THE HALF DECENT FOOTBALL MAGAZINE

Reviews from When Saturday Comes. If you've liked – or disliked – any of the books, add your comments to those of our reviewers. Follow the link to buy the book from Amazon.

 

The Biography
by Jim White
Sphere, £18.99
Reviewed by Ashely Shaw
From WSC 266 April 2009 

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Enter the words history and Manchester United into Amazon and the mind-boggling number of results returned suggest that this subject is perhaps over-subscribed. In the last 12 months alone there have been a plethora of retrospectives – so how can a new “biography” of United be justified?

The Graham Roberts Story
by Graham Roberts with Colin Duncan
Black and White, £17.99
Reviewed by Archie MacGregor
From WSC 266 April 2009 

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In the concluding chapter of this book there’s a faintly amusing moment of DIY psychology when it’s declared that: “You either love me or hate me. There’s never been any middle ground with Graham Roberts.” It has to be said that the preceding 240 or so pages of cliche drenched text are unlikely to have inspired many to convert to the former.

Titan Books, £12.99
Reviewed by Harry Pearson
From WSC 266 April 2009 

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As a boy I always resented those bits of the comic annual that were given over not to the strips but to solid blocks of text, what my mother would term “proper stories”. It struck me that, like the bizarre habit of putting hard centres in boxes of chocolates, this was just another adult way of limiting a child’s enjoyment of life.

The Journey of a Japanese Genius
by Martin Greig
Mainstream, £16.99
Reviewed by Justin McCurry
From WSC 266 April 2009 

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Though sprightly in parts, Martin Greig’s biography of Japan’s most gifted footballer is too often the victim of the pitfalls inherent in crafting a book around protracted quotations and match reports.

The Biography of  Terry Paine
by David Bull
Hagiology, £19.95
Reviewed by Tim Springett
From WSC 267 May 2009 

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You can’t accuse the author of this excellent tome of not doing his homework, or loving his subject. David Bull, a retired social policy lecturer and lifelong Southampton fan, has penned a fully authorised biography of the player he considers to have been the best that he ever saw play for the Saints. Paine was certainly a remarkable player: 713 league appearances for Saints as they rose from the Third Division South to the top flight and remained there for eight seasons tell their own story. Likewise the 19 England caps that he won – the last against Mexico in the 1966 World Cup finals – without having kicked a ball in Division One.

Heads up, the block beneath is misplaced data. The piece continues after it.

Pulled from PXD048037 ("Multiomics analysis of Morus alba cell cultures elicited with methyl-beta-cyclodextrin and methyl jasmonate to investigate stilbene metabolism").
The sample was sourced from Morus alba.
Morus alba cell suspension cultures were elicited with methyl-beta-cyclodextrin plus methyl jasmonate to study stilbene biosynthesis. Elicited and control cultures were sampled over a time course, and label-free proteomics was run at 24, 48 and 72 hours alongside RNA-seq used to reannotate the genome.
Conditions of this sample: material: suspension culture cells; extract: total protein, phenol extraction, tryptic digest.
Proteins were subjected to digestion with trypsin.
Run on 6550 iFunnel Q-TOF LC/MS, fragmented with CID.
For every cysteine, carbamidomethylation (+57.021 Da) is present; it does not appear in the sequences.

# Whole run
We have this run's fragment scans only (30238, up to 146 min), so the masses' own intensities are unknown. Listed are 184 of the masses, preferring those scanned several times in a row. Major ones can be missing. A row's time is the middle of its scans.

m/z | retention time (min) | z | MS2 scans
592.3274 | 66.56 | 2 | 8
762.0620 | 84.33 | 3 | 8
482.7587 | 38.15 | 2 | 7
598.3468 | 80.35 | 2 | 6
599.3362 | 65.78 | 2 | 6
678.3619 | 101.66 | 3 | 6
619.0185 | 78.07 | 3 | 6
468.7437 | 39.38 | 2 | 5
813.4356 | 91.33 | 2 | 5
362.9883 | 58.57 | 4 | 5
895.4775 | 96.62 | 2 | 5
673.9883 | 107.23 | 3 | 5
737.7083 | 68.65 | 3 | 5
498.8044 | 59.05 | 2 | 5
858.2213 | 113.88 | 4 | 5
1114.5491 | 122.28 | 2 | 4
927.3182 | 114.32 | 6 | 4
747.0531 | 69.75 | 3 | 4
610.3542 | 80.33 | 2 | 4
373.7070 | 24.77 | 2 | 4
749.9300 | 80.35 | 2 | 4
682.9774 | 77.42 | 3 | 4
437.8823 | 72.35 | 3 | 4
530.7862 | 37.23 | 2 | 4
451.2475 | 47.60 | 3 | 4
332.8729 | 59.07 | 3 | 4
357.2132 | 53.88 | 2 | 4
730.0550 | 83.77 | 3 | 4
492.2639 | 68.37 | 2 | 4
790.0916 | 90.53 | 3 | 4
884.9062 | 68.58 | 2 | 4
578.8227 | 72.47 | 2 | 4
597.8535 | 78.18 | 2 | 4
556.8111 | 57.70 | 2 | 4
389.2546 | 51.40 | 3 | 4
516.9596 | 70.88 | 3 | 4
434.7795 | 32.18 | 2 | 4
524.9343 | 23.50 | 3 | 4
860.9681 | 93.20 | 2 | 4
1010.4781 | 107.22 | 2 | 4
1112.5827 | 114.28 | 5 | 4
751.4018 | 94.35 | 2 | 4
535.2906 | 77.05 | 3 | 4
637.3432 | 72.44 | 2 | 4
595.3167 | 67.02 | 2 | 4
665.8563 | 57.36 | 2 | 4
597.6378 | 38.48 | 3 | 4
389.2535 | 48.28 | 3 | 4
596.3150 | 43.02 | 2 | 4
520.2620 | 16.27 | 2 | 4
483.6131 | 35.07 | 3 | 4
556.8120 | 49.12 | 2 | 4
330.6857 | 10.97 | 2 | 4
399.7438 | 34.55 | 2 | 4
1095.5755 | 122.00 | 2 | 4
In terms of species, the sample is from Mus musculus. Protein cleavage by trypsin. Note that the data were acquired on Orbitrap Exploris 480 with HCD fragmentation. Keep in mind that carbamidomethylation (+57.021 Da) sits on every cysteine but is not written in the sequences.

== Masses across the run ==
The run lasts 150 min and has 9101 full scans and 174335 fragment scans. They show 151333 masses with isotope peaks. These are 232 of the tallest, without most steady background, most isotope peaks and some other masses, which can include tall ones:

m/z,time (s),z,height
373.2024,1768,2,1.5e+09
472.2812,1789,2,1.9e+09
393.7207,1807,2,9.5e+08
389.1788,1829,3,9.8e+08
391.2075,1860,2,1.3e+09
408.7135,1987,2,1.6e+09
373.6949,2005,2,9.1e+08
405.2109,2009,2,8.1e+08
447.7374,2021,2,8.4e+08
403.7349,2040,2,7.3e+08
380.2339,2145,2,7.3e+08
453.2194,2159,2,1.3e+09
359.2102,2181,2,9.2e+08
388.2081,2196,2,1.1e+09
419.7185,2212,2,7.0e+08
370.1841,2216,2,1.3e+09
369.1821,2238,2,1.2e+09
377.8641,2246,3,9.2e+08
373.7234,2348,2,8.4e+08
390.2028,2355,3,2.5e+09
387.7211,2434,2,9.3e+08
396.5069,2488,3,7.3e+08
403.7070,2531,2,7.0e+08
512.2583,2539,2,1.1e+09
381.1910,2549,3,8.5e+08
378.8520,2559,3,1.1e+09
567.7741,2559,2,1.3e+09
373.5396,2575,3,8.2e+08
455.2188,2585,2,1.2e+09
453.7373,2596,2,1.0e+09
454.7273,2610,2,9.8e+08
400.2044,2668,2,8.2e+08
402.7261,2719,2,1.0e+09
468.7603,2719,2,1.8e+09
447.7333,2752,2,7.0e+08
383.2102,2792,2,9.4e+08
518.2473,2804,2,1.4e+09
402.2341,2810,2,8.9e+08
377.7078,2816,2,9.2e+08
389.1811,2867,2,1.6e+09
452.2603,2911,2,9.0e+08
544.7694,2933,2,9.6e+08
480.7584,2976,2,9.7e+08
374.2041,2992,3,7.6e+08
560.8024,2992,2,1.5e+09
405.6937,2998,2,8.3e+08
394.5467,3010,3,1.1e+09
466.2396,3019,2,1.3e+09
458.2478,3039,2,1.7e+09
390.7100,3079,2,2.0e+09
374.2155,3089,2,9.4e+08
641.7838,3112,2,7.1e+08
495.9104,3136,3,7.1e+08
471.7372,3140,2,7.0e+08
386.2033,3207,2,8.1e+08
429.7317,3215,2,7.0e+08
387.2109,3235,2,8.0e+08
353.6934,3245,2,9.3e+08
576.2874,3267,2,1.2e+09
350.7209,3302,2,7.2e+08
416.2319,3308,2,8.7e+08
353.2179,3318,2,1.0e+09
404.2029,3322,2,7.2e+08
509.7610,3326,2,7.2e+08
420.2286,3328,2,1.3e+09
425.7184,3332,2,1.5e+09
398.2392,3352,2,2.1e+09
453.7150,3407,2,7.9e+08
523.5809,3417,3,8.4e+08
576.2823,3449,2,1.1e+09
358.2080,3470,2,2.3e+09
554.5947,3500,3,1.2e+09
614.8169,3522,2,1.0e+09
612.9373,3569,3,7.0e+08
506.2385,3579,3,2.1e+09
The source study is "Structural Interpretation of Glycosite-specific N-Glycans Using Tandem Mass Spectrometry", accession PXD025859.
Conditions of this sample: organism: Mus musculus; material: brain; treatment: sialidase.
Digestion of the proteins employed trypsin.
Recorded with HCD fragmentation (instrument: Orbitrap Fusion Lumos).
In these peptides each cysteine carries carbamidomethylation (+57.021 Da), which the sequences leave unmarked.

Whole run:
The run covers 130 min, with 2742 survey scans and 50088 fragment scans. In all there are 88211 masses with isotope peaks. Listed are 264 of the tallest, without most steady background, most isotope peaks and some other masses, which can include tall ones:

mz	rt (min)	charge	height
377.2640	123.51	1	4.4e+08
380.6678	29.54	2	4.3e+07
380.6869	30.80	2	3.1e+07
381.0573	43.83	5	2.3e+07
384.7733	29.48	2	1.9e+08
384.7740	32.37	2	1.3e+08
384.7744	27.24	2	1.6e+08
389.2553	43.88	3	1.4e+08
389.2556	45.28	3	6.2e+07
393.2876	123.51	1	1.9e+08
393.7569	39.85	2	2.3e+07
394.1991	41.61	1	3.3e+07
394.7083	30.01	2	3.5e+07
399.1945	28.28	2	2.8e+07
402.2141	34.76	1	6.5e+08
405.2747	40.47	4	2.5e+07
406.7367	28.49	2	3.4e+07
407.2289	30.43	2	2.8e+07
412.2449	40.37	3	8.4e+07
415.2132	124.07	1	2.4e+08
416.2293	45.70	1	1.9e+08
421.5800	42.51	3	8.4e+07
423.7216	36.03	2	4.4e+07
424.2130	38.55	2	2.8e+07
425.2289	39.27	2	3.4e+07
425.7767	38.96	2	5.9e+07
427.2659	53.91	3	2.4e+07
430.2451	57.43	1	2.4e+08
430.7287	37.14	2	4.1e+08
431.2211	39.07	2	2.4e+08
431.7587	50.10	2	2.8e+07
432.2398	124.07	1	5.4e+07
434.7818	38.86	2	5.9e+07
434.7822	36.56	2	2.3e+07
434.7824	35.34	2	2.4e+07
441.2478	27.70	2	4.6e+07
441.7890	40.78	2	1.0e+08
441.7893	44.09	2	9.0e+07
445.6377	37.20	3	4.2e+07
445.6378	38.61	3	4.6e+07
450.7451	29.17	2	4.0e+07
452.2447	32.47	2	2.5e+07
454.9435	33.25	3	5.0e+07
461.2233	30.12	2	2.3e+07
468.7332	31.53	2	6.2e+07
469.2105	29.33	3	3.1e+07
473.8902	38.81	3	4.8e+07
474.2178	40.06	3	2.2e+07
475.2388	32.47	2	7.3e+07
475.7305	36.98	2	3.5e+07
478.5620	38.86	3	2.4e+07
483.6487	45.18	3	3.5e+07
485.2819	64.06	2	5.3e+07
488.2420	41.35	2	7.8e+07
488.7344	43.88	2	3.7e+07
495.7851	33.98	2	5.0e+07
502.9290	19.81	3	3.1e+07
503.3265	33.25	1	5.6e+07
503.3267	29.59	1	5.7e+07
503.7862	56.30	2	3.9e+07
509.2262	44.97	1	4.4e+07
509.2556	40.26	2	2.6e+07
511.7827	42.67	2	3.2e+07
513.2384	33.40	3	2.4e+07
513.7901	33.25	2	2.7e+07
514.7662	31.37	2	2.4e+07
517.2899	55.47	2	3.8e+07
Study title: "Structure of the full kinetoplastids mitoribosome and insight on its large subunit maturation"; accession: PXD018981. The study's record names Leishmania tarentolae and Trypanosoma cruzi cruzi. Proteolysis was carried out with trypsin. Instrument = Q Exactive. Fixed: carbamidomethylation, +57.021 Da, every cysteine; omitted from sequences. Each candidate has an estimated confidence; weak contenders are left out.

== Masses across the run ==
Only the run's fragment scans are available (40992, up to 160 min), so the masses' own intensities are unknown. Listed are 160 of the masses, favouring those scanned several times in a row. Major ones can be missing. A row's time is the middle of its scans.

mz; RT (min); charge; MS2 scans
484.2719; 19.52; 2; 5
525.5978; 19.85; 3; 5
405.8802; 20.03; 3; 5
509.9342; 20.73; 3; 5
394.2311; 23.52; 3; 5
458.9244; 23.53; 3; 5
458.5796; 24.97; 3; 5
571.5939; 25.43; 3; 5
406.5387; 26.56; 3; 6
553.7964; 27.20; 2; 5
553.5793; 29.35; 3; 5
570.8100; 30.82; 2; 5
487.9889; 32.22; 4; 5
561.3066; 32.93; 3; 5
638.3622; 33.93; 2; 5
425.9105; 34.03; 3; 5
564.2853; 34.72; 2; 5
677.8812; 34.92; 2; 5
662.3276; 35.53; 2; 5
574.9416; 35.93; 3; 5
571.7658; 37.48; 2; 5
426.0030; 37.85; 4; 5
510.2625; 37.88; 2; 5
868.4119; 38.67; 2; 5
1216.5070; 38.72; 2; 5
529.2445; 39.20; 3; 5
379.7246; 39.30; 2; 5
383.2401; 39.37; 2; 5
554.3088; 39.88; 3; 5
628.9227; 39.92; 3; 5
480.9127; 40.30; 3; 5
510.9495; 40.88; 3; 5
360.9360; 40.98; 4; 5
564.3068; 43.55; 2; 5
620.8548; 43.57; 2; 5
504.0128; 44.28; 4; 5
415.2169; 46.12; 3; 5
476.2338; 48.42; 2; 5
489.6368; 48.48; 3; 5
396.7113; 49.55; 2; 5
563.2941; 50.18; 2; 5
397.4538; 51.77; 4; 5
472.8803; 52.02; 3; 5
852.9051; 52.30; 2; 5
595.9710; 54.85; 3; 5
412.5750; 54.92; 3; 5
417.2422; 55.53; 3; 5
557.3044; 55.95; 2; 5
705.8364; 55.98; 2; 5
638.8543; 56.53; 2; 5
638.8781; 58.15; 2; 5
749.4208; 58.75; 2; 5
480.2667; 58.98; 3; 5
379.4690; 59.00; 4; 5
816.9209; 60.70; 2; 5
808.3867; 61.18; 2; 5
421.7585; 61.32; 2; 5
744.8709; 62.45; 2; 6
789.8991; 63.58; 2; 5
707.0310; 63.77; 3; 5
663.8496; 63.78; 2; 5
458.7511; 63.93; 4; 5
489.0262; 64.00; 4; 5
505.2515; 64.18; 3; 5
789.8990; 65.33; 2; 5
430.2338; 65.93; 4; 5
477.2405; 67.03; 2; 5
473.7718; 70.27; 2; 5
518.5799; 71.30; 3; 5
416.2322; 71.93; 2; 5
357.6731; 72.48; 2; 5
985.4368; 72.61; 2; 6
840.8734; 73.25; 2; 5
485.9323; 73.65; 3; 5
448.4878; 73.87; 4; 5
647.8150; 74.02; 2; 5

The Amazing Story of the Islington Corinthians 1937-38 World Tour
by Rob Cavallini with Colin Duncan
Dog ’n’ Duck, £14.99
Reviewed by Pete Green
From WSC 267 May 2009 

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Fans sometimes like to think that football is popular across the world because it’s somehow more universally, intrinsically appealing than rugby, or baseball, or kabaddi. It’s not: it’s because of people like Tom Smith.

The Story of the Footballers' Battalion in the Great War
by Andrew Riddoch & John Kemp
Haynes, £19.99
Reviewed by Harry Pearson
From WSC 267 May 2009 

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Football folk are fond of commenting that some event – a natural disaster, terrorist outrage, loss of a relative to disease – has “put things in perspective”. And you can almost guarantee that five minutes later they’ll once again be arguing about a penalty decision as if their life depended on it.

Confessions of a Lower League Legend
by Peter Swan with Andrew Collomosse
John Blake, £17.99
Reviewed by Terry Staunton
From WSC 267 May 2009 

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A foreword by Sky’s Helen Chamberlain and further front-loaded testimonials from Gary Speed, Phil “The Power” Taylor and more leave the reader in little doubt that Peter Swan is a “larger than life” character. He goes on to tell us so himself many times, and employs the phrase “joker in the pack” almost as frequently.

by Don Shaw
Ebury Press, £16.99
Reviewed by Peter Gutteridge
From WSC 268 June 2009 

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The story of Brian Clough’s triumphs at Derby County and his fractious relationship with chairman Sam Longson has been told many times. Now we have another film and book, The Damned United, in which Clough’s supposed inner demons are explored. It is therefore a huge challenge for Don Shaw to produce a fresh look at this key period of Derby’s history – but he succeeds.

Malcolm Allison, Joe Mercer and Manchester City
by Colin Shindler
Mainstream, £17.99
Reviewed by Ian Farrell
From WSC 268 June 2009 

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Back in the late Nineties, Colin Shindler’s Manchester United Ruined My Life became one of football writing’s biggest break-out hits, earning its author plenty of mainstream praise, a spin-off TV documentary, and, it has to be said, a fair amount of criticism, amid suggestions that it was just a Manchester City version of Fever Pitch. Such carping about merely putting his own club’s spin on a recent success is clearly of no concern to Shindler if the strangely familiar premise of his latest work is anything to go by: a piece of nostalgic ­“faction” about a big-mouthed, larger-than-life coach battling for control... of Man City. In fact, given that its release has been timed to follow that of The Damned United’s much-hyped film version, it doesn’t look like Shindler and his publisher’s publicity department mind one little bit if you make the comparison. Now that I’ve done their bidding, I’ll say this: they’re nothing like each other.